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Calling all Kilda experts

14 July 2010

Calling all Kilda experts...

One day last month I was walking over the screes above St. Brendans, part of a plan I have to walk over all the bits people don’t usually walk. Lying on the scree part way up I found a wooden shaft (see photo) c.750mm long, made of a tough hardwood (Oak?), octagonal in section, 60mm diameter, with one end sharpened to a V point, the other with a rebate which would seem to have accommodated some kind of handle or further part. It had the rusting remains of Iron through bolts near each end, further implying they originally had two kinds of further fitting. I called it a ‘spade handle’ although was not at all sure that this was the case.

wooden stake

Wooden 'spade' handle?

Around a week later I discovered two more of these shafts whilst investigating a little terrace near Creagan Breac, just below the Mullach Mor Radar station, west of the Connachair crags. They had been used (or re-used?), presumably as survey pegs, for the line of the earliest cable to the top of the hill (Lachie Mcleod, Amey, pers comm.), the remains of which were visible immediately next to each shaft, an armoured cable 3-4 cm in diameter. Although driven in to most of their length, it was possible to see that they were of the same wood, the same octagonal section and the same ‘rebate’ for the ‘handle’. These were left in situ.

Shortly after that Murdo Mcdonald (Work Party 2 and a Kildan descendant) found another example on the screes below Mullach Sgar, just north of the Chimney- and left it in situ, as I had asked Work Party members to do with any finds. When I went to investigate I found three separate examples of the same implement in the vicinity, all strikingly similar, all just lying on top of the scree. However, one of them had it’s original Iron attachment at the V end – a strap of Iron covering the V. So they are not ‘spades’ as we would normally define them, but more akin to stakes to be driven into the ground.

Shortly after this, Erica Honning (WP2) discovered another example, this one again stuck into the ground most of its length, but this one was very near the top of Oiseval. This was also left in situ. Then, two weeks ago, I found another, almost complete example, upon Mullach Geal.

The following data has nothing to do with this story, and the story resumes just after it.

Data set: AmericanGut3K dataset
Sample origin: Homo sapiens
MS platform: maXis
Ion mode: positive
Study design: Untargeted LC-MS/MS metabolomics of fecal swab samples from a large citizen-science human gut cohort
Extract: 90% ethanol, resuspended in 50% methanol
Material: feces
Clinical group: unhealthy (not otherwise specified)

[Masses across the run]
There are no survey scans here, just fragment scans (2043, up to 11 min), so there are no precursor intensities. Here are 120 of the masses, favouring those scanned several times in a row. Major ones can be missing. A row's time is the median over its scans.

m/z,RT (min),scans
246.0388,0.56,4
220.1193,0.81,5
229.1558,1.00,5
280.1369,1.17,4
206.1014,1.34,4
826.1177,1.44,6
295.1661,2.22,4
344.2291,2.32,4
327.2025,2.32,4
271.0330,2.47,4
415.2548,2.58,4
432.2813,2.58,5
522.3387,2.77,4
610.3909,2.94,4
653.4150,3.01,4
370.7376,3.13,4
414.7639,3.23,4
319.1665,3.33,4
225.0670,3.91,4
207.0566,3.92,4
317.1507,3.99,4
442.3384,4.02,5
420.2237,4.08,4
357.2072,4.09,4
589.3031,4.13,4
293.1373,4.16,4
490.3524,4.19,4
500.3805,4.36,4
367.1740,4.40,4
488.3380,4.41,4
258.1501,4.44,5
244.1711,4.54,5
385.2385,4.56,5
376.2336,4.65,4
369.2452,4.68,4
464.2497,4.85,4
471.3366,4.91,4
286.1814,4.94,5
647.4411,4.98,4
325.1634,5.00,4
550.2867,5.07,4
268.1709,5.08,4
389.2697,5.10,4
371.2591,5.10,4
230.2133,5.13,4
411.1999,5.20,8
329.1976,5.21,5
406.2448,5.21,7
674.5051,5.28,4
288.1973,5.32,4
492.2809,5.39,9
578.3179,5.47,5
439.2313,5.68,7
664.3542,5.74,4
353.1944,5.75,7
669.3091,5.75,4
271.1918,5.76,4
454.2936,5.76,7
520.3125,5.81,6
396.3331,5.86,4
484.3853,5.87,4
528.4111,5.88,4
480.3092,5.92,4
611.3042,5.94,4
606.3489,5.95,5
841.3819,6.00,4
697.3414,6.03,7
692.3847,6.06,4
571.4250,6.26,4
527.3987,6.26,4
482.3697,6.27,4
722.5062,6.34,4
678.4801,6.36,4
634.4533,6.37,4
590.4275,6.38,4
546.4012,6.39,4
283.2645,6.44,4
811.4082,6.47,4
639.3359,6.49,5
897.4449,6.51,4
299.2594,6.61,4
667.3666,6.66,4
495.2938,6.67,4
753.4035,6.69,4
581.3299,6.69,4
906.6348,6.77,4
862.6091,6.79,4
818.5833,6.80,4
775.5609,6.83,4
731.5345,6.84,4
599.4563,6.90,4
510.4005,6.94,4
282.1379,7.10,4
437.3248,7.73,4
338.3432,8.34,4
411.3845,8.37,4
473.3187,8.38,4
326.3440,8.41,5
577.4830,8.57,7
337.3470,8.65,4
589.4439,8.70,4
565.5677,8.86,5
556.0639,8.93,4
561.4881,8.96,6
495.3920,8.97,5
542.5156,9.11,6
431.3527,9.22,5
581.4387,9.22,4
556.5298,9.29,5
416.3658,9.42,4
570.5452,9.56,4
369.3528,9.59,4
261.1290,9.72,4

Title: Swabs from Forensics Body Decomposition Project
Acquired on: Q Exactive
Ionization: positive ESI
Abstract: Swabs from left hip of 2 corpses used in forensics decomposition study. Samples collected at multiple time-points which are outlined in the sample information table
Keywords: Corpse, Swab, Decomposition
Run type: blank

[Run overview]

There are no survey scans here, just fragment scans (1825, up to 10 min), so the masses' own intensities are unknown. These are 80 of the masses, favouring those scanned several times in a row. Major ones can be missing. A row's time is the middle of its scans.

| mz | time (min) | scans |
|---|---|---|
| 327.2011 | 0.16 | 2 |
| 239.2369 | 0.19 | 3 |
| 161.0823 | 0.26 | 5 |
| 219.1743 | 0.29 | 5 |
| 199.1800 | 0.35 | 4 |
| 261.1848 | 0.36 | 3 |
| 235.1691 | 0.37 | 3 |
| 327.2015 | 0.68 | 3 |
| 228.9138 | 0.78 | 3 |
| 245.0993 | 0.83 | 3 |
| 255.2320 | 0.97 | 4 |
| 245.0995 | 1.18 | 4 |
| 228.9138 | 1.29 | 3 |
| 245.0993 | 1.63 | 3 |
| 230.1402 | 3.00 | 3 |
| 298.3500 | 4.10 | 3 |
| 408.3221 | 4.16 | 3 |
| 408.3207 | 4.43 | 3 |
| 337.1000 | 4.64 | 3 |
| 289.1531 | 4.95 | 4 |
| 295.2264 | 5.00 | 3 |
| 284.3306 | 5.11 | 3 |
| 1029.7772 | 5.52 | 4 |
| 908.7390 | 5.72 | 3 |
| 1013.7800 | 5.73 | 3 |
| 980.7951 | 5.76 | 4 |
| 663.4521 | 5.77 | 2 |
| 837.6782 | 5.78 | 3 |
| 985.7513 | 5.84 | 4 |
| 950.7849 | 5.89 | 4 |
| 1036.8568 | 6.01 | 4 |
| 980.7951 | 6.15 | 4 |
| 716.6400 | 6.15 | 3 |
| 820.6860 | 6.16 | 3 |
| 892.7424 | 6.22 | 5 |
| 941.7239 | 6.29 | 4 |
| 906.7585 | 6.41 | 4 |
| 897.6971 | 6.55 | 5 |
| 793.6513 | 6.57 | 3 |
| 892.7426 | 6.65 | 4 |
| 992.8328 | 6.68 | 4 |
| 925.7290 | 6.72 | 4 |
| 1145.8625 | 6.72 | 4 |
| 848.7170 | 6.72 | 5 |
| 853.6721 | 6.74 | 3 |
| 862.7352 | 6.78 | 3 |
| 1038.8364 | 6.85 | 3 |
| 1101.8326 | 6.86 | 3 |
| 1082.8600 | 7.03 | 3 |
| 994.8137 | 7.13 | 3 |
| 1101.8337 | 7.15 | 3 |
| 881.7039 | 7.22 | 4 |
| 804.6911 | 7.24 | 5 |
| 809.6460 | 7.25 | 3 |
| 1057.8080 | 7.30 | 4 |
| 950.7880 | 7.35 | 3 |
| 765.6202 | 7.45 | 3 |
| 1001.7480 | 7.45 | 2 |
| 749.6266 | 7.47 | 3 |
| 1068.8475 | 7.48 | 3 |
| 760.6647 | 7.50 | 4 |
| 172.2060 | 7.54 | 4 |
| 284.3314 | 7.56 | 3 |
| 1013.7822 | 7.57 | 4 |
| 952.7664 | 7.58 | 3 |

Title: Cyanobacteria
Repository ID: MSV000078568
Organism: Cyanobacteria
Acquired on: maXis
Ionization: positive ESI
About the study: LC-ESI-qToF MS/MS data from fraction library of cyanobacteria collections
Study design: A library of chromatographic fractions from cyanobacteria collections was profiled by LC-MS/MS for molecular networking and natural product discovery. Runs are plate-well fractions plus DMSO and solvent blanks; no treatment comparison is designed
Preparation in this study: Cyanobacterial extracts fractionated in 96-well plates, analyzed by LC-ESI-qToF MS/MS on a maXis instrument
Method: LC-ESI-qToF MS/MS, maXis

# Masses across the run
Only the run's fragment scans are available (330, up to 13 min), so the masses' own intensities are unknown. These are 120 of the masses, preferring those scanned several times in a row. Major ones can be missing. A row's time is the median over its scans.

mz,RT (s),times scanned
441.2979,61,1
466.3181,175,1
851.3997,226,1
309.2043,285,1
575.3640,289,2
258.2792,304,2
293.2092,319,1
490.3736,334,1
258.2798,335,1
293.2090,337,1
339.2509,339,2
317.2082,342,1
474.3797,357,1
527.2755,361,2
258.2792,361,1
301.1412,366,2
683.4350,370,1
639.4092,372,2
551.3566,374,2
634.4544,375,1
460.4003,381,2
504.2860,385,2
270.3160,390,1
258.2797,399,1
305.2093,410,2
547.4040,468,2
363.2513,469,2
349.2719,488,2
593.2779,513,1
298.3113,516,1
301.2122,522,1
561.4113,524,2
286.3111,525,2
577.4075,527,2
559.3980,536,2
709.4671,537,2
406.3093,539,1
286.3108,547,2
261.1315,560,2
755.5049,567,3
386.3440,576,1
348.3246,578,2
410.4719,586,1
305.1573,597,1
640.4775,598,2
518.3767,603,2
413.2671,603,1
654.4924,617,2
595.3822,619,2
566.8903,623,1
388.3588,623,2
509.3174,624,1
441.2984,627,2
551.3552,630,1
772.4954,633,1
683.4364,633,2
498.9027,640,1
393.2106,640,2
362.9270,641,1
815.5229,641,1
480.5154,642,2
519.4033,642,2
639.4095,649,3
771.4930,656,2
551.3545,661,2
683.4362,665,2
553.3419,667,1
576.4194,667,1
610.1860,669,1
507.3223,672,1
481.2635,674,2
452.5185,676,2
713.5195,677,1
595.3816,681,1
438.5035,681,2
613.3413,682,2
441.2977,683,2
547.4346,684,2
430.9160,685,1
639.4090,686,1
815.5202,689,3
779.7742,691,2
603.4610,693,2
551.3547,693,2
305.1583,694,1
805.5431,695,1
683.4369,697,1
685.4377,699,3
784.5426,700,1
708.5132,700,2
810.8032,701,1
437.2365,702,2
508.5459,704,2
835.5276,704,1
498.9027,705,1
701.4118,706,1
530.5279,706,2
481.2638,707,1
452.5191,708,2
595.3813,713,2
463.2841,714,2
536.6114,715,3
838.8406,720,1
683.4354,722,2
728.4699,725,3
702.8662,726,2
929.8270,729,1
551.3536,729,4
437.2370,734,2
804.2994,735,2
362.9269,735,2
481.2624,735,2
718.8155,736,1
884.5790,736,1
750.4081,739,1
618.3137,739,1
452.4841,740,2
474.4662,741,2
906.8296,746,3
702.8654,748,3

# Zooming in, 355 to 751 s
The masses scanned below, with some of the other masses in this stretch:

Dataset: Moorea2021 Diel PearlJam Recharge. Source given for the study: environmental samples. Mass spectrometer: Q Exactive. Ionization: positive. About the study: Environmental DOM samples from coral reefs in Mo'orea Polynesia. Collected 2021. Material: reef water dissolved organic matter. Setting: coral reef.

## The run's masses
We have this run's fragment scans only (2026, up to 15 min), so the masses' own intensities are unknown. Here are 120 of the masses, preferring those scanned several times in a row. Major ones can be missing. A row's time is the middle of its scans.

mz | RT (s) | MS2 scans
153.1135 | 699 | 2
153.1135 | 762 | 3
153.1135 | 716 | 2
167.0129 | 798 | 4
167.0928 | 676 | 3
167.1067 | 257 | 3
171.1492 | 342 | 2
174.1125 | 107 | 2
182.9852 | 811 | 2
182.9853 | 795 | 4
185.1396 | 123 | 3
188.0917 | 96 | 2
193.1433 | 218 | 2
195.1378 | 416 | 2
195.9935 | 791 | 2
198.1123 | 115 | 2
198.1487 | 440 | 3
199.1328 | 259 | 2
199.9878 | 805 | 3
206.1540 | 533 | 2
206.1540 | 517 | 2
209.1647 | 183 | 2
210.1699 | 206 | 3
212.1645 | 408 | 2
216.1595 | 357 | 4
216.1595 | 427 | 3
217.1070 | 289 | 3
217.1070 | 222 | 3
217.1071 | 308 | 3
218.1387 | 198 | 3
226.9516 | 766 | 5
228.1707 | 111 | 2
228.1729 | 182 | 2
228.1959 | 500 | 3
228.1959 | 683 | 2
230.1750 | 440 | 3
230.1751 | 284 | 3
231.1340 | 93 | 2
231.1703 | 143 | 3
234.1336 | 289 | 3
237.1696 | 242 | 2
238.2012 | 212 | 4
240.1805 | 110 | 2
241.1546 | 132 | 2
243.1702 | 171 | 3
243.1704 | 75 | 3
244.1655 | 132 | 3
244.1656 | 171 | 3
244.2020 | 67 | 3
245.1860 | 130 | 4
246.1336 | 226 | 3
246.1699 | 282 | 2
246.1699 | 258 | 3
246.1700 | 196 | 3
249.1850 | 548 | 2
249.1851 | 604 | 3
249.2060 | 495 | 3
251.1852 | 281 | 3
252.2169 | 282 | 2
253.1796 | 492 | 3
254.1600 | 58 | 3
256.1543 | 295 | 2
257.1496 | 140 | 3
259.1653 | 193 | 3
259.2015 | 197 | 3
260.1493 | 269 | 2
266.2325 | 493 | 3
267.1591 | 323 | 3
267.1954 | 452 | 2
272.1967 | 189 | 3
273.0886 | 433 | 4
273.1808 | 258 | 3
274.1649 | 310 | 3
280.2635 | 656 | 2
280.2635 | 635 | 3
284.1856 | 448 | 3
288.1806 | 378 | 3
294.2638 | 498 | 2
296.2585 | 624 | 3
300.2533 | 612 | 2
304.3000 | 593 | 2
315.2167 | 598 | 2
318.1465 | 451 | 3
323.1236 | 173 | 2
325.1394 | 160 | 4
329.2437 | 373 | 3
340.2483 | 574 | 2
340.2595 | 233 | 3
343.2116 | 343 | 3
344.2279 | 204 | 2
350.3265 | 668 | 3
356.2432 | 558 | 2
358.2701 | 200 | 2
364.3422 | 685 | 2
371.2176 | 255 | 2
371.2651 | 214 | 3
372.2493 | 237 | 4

The Oiseval stake

The Oiseval stake

To my knowledge these implements have not been described before in any published works, and are a bit of a mystery. For a few weeks now we have been wondering about them, fielding many ideas as to their use and age.

The sharp V end, strengthened with iron, would suggest that the shafts were designed for being driven into the ground. The fitting on the other end would then make sense as an iron cap in order to strengthen the wood for hammer blows. It would thus seem sensible to suggest that they were pegs or stakes of some sort, perhaps for the many large canvas tents brought for Operation Hardrock. A second possibility was thought to be that they were anchor stakes for fowling ropes, belonging to Kildans. Many, many other explanations were forthcoming which although providing lively discussion are probably best left unwritten!

The locations of the find spots are probably significant. All found so far have been at a fair distance from the main village and base, suggesting that they are not specifically to do with Operation Hardrock. Conversely, those found at Oiseval, Mullach Sgar and below Mullach Mor may associate these implements with nearby cliffs. The preponderance of them on the screes below Mullach Sgar might be explained as broken examples thrown from the top of these cliffs.  However, a note of caution should be added here as they are very portable and could have been re-used a long way from their original context.